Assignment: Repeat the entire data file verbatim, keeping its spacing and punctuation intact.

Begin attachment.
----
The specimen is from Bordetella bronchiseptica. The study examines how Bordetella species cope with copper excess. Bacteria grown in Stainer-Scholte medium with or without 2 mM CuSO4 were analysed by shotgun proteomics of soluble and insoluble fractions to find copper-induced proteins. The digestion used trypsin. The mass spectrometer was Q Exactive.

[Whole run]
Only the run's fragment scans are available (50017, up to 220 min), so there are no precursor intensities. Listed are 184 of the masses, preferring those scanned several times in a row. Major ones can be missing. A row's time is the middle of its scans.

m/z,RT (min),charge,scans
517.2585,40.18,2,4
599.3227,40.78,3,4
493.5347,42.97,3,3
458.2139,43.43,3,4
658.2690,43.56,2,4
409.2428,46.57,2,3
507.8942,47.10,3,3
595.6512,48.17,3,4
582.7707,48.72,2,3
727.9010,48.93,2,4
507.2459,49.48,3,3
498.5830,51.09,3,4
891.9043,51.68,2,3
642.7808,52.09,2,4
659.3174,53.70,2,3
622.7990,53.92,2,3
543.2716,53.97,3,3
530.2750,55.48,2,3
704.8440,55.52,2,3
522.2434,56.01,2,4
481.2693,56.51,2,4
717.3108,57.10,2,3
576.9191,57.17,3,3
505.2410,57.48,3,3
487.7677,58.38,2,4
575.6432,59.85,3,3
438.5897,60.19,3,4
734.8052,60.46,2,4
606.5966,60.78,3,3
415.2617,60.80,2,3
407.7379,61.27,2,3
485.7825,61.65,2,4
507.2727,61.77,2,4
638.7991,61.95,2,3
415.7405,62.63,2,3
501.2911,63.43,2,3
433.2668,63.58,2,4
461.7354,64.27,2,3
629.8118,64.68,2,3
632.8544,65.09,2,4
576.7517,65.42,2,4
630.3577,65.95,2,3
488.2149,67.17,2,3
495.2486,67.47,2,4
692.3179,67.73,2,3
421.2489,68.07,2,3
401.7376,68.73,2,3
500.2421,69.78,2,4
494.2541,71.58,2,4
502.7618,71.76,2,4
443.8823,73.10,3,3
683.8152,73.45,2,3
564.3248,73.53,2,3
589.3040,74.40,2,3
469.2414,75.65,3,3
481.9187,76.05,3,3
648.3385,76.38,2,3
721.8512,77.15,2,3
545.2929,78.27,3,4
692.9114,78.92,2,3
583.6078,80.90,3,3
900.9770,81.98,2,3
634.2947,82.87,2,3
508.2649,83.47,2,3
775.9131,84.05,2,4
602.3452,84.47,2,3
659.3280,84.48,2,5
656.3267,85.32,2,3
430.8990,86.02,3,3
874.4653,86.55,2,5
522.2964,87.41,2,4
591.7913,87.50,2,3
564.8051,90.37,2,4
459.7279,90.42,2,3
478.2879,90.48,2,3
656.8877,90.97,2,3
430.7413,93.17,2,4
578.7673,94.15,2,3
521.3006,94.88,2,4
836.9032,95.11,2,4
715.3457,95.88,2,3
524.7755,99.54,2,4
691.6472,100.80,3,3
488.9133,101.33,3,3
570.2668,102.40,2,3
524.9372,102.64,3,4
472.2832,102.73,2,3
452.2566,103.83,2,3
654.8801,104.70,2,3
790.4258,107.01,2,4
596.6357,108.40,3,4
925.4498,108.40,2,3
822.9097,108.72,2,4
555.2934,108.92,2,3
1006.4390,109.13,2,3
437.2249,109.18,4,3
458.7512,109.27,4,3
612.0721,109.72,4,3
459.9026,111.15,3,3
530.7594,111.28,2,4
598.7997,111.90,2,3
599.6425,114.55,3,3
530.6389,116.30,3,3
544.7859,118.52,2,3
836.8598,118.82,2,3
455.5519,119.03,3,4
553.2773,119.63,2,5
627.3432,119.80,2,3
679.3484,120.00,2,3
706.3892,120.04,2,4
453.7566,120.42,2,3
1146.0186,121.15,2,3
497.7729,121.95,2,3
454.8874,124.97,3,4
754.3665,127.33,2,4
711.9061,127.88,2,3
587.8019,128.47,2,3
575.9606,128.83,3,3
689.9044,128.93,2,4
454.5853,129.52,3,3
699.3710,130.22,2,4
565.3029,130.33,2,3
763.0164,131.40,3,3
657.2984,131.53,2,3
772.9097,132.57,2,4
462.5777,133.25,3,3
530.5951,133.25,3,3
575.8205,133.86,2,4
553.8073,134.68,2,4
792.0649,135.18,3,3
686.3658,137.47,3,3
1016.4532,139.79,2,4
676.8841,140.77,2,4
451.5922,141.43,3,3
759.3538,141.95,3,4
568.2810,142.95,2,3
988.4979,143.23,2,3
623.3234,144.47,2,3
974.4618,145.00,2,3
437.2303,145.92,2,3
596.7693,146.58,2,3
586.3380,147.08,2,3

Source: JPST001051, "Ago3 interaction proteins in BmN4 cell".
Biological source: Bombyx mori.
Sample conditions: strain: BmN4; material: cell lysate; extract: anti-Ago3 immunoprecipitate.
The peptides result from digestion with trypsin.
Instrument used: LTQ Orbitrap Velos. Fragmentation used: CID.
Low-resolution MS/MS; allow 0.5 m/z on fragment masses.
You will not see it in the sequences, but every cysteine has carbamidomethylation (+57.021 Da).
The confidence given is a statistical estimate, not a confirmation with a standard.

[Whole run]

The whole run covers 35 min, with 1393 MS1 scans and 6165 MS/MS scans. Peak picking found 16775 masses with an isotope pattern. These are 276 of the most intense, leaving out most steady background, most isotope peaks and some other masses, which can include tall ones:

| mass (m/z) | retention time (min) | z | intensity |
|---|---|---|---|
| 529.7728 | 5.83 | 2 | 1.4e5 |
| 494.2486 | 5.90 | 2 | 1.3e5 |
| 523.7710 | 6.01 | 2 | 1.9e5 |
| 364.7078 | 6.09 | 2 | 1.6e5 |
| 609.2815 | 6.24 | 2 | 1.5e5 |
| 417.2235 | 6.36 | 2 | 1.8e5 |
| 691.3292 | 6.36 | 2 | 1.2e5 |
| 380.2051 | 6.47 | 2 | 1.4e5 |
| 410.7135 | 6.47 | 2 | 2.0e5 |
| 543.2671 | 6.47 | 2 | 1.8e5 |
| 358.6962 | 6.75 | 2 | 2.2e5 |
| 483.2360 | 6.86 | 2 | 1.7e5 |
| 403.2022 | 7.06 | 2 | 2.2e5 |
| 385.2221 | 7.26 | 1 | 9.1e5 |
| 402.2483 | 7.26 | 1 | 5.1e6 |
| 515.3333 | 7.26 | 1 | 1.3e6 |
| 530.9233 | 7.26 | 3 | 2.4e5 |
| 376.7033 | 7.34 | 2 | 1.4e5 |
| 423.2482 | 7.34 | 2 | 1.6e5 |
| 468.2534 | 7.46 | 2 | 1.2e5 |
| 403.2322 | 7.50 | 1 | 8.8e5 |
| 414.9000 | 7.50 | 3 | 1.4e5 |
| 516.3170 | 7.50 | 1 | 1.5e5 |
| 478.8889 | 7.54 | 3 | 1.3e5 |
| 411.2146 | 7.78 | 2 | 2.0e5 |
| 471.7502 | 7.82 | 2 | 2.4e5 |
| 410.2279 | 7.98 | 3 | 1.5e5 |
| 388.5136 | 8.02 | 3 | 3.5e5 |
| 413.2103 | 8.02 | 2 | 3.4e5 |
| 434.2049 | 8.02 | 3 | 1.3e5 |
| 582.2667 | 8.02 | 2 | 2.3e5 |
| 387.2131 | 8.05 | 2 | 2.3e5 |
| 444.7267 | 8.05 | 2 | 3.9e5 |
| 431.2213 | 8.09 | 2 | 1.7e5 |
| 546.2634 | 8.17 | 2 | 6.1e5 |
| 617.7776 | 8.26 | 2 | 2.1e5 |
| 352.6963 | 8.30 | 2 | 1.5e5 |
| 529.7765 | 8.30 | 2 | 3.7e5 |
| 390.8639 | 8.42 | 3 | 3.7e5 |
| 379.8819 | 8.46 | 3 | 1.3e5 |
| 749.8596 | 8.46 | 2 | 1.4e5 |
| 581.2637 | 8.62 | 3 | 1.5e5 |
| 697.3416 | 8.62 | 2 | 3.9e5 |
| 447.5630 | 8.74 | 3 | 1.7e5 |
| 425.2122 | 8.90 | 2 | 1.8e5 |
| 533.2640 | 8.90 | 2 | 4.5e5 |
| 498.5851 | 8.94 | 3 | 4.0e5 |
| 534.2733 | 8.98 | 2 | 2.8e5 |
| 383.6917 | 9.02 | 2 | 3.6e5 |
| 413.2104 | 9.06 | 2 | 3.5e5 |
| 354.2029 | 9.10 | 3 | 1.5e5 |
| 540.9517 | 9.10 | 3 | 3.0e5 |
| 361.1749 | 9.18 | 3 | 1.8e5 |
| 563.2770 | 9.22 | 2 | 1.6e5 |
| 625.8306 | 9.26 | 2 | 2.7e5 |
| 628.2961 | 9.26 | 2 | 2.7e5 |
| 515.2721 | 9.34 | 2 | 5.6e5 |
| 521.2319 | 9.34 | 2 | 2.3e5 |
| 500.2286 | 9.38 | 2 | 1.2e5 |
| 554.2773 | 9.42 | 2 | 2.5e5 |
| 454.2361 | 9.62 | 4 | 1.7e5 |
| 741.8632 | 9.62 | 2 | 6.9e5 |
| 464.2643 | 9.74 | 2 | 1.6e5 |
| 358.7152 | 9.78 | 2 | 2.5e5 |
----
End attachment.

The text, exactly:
The specimen is from Bordetella bronchiseptica. The study examines how Bordetella species cope with copper excess. Bacteria grown in Stainer-Scholte medium with or without 2 mM CuSO4 were analysed by shotgun proteomics of soluble and insoluble fractions to find copper-induced proteins. The digestion used trypsin. The mass spectrometer was Q Exactive.

[Whole run]
Only the run's fragment scans are available (50017, up to 220 min), so there are no precursor intensities. Listed are 184 of the masses, preferring those scanned several times in a row. Major ones can be missing. A row's time is the middle of its scans.

m/z,RT (min),charge,scans
517.2585,40.18,2,4
599.3227,40.78,3,4
493.5347,42.97,3,3
458.2139,43.43,3,4
658.2690,43.56,2,4
409.2428,46.57,2,3
507.8942,47.10,3,3
595.6512,48.17,3,4
582.7707,48.72,2,3
727.9010,48.93,2,4
507.2459,49.48,3,3
498.5830,51.09,3,4
891.9043,51.68,2,3
642.7808,52.09,2,4
659.3174,53.70,2,3
622.7990,53.92,2,3
543.2716,53.97,3,3
530.2750,55.48,2,3
704.8440,55.52,2,3
522.2434,56.01,2,4
481.2693,56.51,2,4
717.3108,57.10,2,3
576.9191,57.17,3,3
505.2410,57.48,3,3
487.7677,58.38,2,4
575.6432,59.85,3,3
438.5897,60.19,3,4
734.8052,60.46,2,4
606.5966,60.78,3,3
415.2617,60.80,2,3
407.7379,61.27,2,3
485.7825,61.65,2,4
507.2727,61.77,2,4
638.7991,61.95,2,3
415.7405,62.63,2,3
501.2911,63.43,2,3
433.2668,63.58,2,4
461.7354,64.27,2,3
629.8118,64.68,2,3
632.8544,65.09,2,4
576.7517,65.42,2,4
630.3577,65.95,2,3
488.2149,67.17,2,3
495.2486,67.47,2,4
692.3179,67.73,2,3
421.2489,68.07,2,3
401.7376,68.73,2,3
500.2421,69.78,2,4
494.2541,71.58,2,4
502.7618,71.76,2,4
443.8823,73.10,3,3
683.8152,73.45,2,3
564.3248,73.53,2,3
589.3040,74.40,2,3
469.2414,75.65,3,3
481.9187,76.05,3,3
648.3385,76.38,2,3
721.8512,77.15,2,3
545.2929,78.27,3,4
692.9114,78.92,2,3
583.6078,80.90,3,3
900.9770,81.98,2,3
634.2947,82.87,2,3
508.2649,83.47,2,3
775.9131,84.05,2,4
602.3452,84.47,2,3
659.3280,84.48,2,5
656.3267,85.32,2,3
430.8990,86.02,3,3
874.4653,86.55,2,5
522.2964,87.41,2,4
591.7913,87.50,2,3
564.8051,90.37,2,4
459.7279,90.42,2,3
478.2879,90.48,2,3
656.8877,90.97,2,3
430.7413,93.17,2,4
578.7673,94.15,2,3
521.3006,94.88,2,4
836.9032,95.11,2,4
715.3457,95.88,2,3
524.7755,99.54,2,4
691.6472,100.80,3,3
488.9133,101.33,3,3
570.2668,102.40,2,3
524.9372,102.64,3,4
472.2832,102.73,2,3
452.2566,103.83,2,3
654.8801,104.70,2,3
790.4258,107.01,2,4
596.6357,108.40,3,4
925.4498,108.40,2,3
822.9097,108.72,2,4
555.2934,108.92,2,3
1006.4390,109.13,2,3
437.2249,109.18,4,3
458.7512,109.27,4,3
612.0721,109.72,4,3
459.9026,111.15,3,3
530.7594,111.28,2,4
598.7997,111.90,2,3
599.6425,114.55,3,3
530.6389,116.30,3,3
544.7859,118.52,2,3
836.8598,118.82,2,3
455.5519,119.03,3,4
553.2773,119.63,2,5
627.3432,119.80,2,3
679.3484,120.00,2,3
706.3892,120.04,2,4
453.7566,120.42,2,3
1146.0186,121.15,2,3
497.7729,121.95,2,3
454.8874,124.97,3,4
754.3665,127.33,2,4
711.9061,127.88,2,3
587.8019,128.47,2,3
575.9606,128.83,3,3
689.9044,128.93,2,4
454.5853,129.52,3,3
699.3710,130.22,2,4
565.3029,130.33,2,3
763.0164,131.40,3,3
657.2984,131.53,2,3
772.9097,132.57,2,4
462.5777,133.25,3,3
530.5951,133.25,3,3
575.8205,133.86,2,4
553.8073,134.68,2,4
792.0649,135.18,3,3
686.3658,137.47,3,3
1016.4532,139.79,2,4
676.8841,140.77,2,4
451.5922,141.43,3,3
759.3538,141.95,3,4
568.2810,142.95,2,3
988.4979,143.23,2,3
623.3234,144.47,2,3
974.4618,145.00,2,3
437.2303,145.92,2,3
596.7693,146.58,2,3
586.3380,147.08,2,3

Source: JPST001051, "Ago3 interaction proteins in BmN4 cell".
Biological source: Bombyx mori.
Sample conditions: strain: BmN4; material: cell lysate; extract: anti-Ago3 immunoprecipitate.
The peptides result from digestion with trypsin.
Instrument used: LTQ Orbitrap Velos. Fragmentation used: CID.
Low-resolution MS/MS; allow 0.5 m/z on fragment masses.
You will not see it in the sequences, but every cysteine has carbamidomethylation (+57.021 Da).
The confidence given is a statistical estimate, not a confirmation with a standard.

[Whole run]

The whole run covers 35 min, with 1393 MS1 scans and 6165 MS/MS scans. Peak picking found 16775 masses with an isotope pattern. These are 276 of the most intense, leaving out most steady background, most isotope peaks and some other masses, which can include tall ones:

| mass (m/z) | retention time (min) | z | intensity |
|---|---|---|---|
| 529.7728 | 5.83 | 2 | 1.4e5 |
| 494.2486 | 5.90 | 2 | 1.3e5 |
| 523.7710 | 6.01 | 2 | 1.9e5 |
| 364.7078 | 6.09 | 2 | 1.6e5 |
| 609.2815 | 6.24 | 2 | 1.5e5 |
| 417.2235 | 6.36 | 2 | 1.8e5 |
| 691.3292 | 6.36 | 2 | 1.2e5 |
| 380.2051 | 6.47 | 2 | 1.4e5 |
| 410.7135 | 6.47 | 2 | 2.0e5 |
| 543.2671 | 6.47 | 2 | 1.8e5 |
| 358.6962 | 6.75 | 2 | 2.2e5 |
| 483.2360 | 6.86 | 2 | 1.7e5 |
| 403.2022 | 7.06 | 2 | 2.2e5 |
| 385.2221 | 7.26 | 1 | 9.1e5 |
| 402.2483 | 7.26 | 1 | 5.1e6 |
| 515.3333 | 7.26 | 1 | 1.3e6 |
| 530.9233 | 7.26 | 3 | 2.4e5 |
| 376.7033 | 7.34 | 2 | 1.4e5 |
| 423.2482 | 7.34 | 2 | 1.6e5 |
| 468.2534 | 7.46 | 2 | 1.2e5 |
| 403.2322 | 7.50 | 1 | 8.8e5 |
| 414.9000 | 7.50 | 3 | 1.4e5 |
| 516.3170 | 7.50 | 1 | 1.5e5 |
| 478.8889 | 7.54 | 3 | 1.3e5 |
| 411.2146 | 7.78 | 2 | 2.0e5 |
| 471.7502 | 7.82 | 2 | 2.4e5 |
| 410.2279 | 7.98 | 3 | 1.5e5 |
| 388.5136 | 8.02 | 3 | 3.5e5 |
| 413.2103 | 8.02 | 2 | 3.4e5 |
| 434.2049 | 8.02 | 3 | 1.3e5 |
| 582.2667 | 8.02 | 2 | 2.3e5 |
| 387.2131 | 8.05 | 2 | 2.3e5 |
| 444.7267 | 8.05 | 2 | 3.9e5 |
| 431.2213 | 8.09 | 2 | 1.7e5 |
| 546.2634 | 8.17 | 2 | 6.1e5 |
| 617.7776 | 8.26 | 2 | 2.1e5 |
| 352.6963 | 8.30 | 2 | 1.5e5 |
| 529.7765 | 8.30 | 2 | 3.7e5 |
| 390.8639 | 8.42 | 3 | 3.7e5 |
| 379.8819 | 8.46 | 3 | 1.3e5 |
| 749.8596 | 8.46 | 2 | 1.4e5 |
| 581.2637 | 8.62 | 3 | 1.5e5 |
| 697.3416 | 8.62 | 2 | 3.9e5 |
| 447.5630 | 8.74 | 3 | 1.7e5 |
| 425.2122 | 8.90 | 2 | 1.8e5 |
| 533.2640 | 8.90 | 2 | 4.5e5 |
| 498.5851 | 8.94 | 3 | 4.0e5 |
| 534.2733 | 8.98 | 2 | 2.8e5 |
| 383.6917 | 9.02 | 2 | 3.6e5 |
| 413.2104 | 9.06 | 2 | 3.5e5 |
| 354.2029 | 9.10 | 3 | 1.5e5 |
| 540.9517 | 9.10 | 3 | 3.0e5 |
| 361.1749 | 9.18 | 3 | 1.8e5 |
| 563.2770 | 9.22 | 2 | 1.6e5 |
| 625.8306 | 9.26 | 2 | 2.7e5 |
| 628.2961 | 9.26 | 2 | 2.7e5 |
| 515.2721 | 9.34 | 2 | 5.6e5 |
| 521.2319 | 9.34 | 2 | 2.3e5 |
| 500.2286 | 9.38 | 2 | 1.2e5 |
| 554.2773 | 9.42 | 2 | 2.5e5 |
| 454.2361 | 9.62 | 4 | 1.7e5 |
| 741.8632 | 9.62 | 2 | 6.9e5 |
| 464.2643 | 9.74 | 2 | 1.6e5 |
| 358.7152 | 9.78 | 2 | 2.5e5 |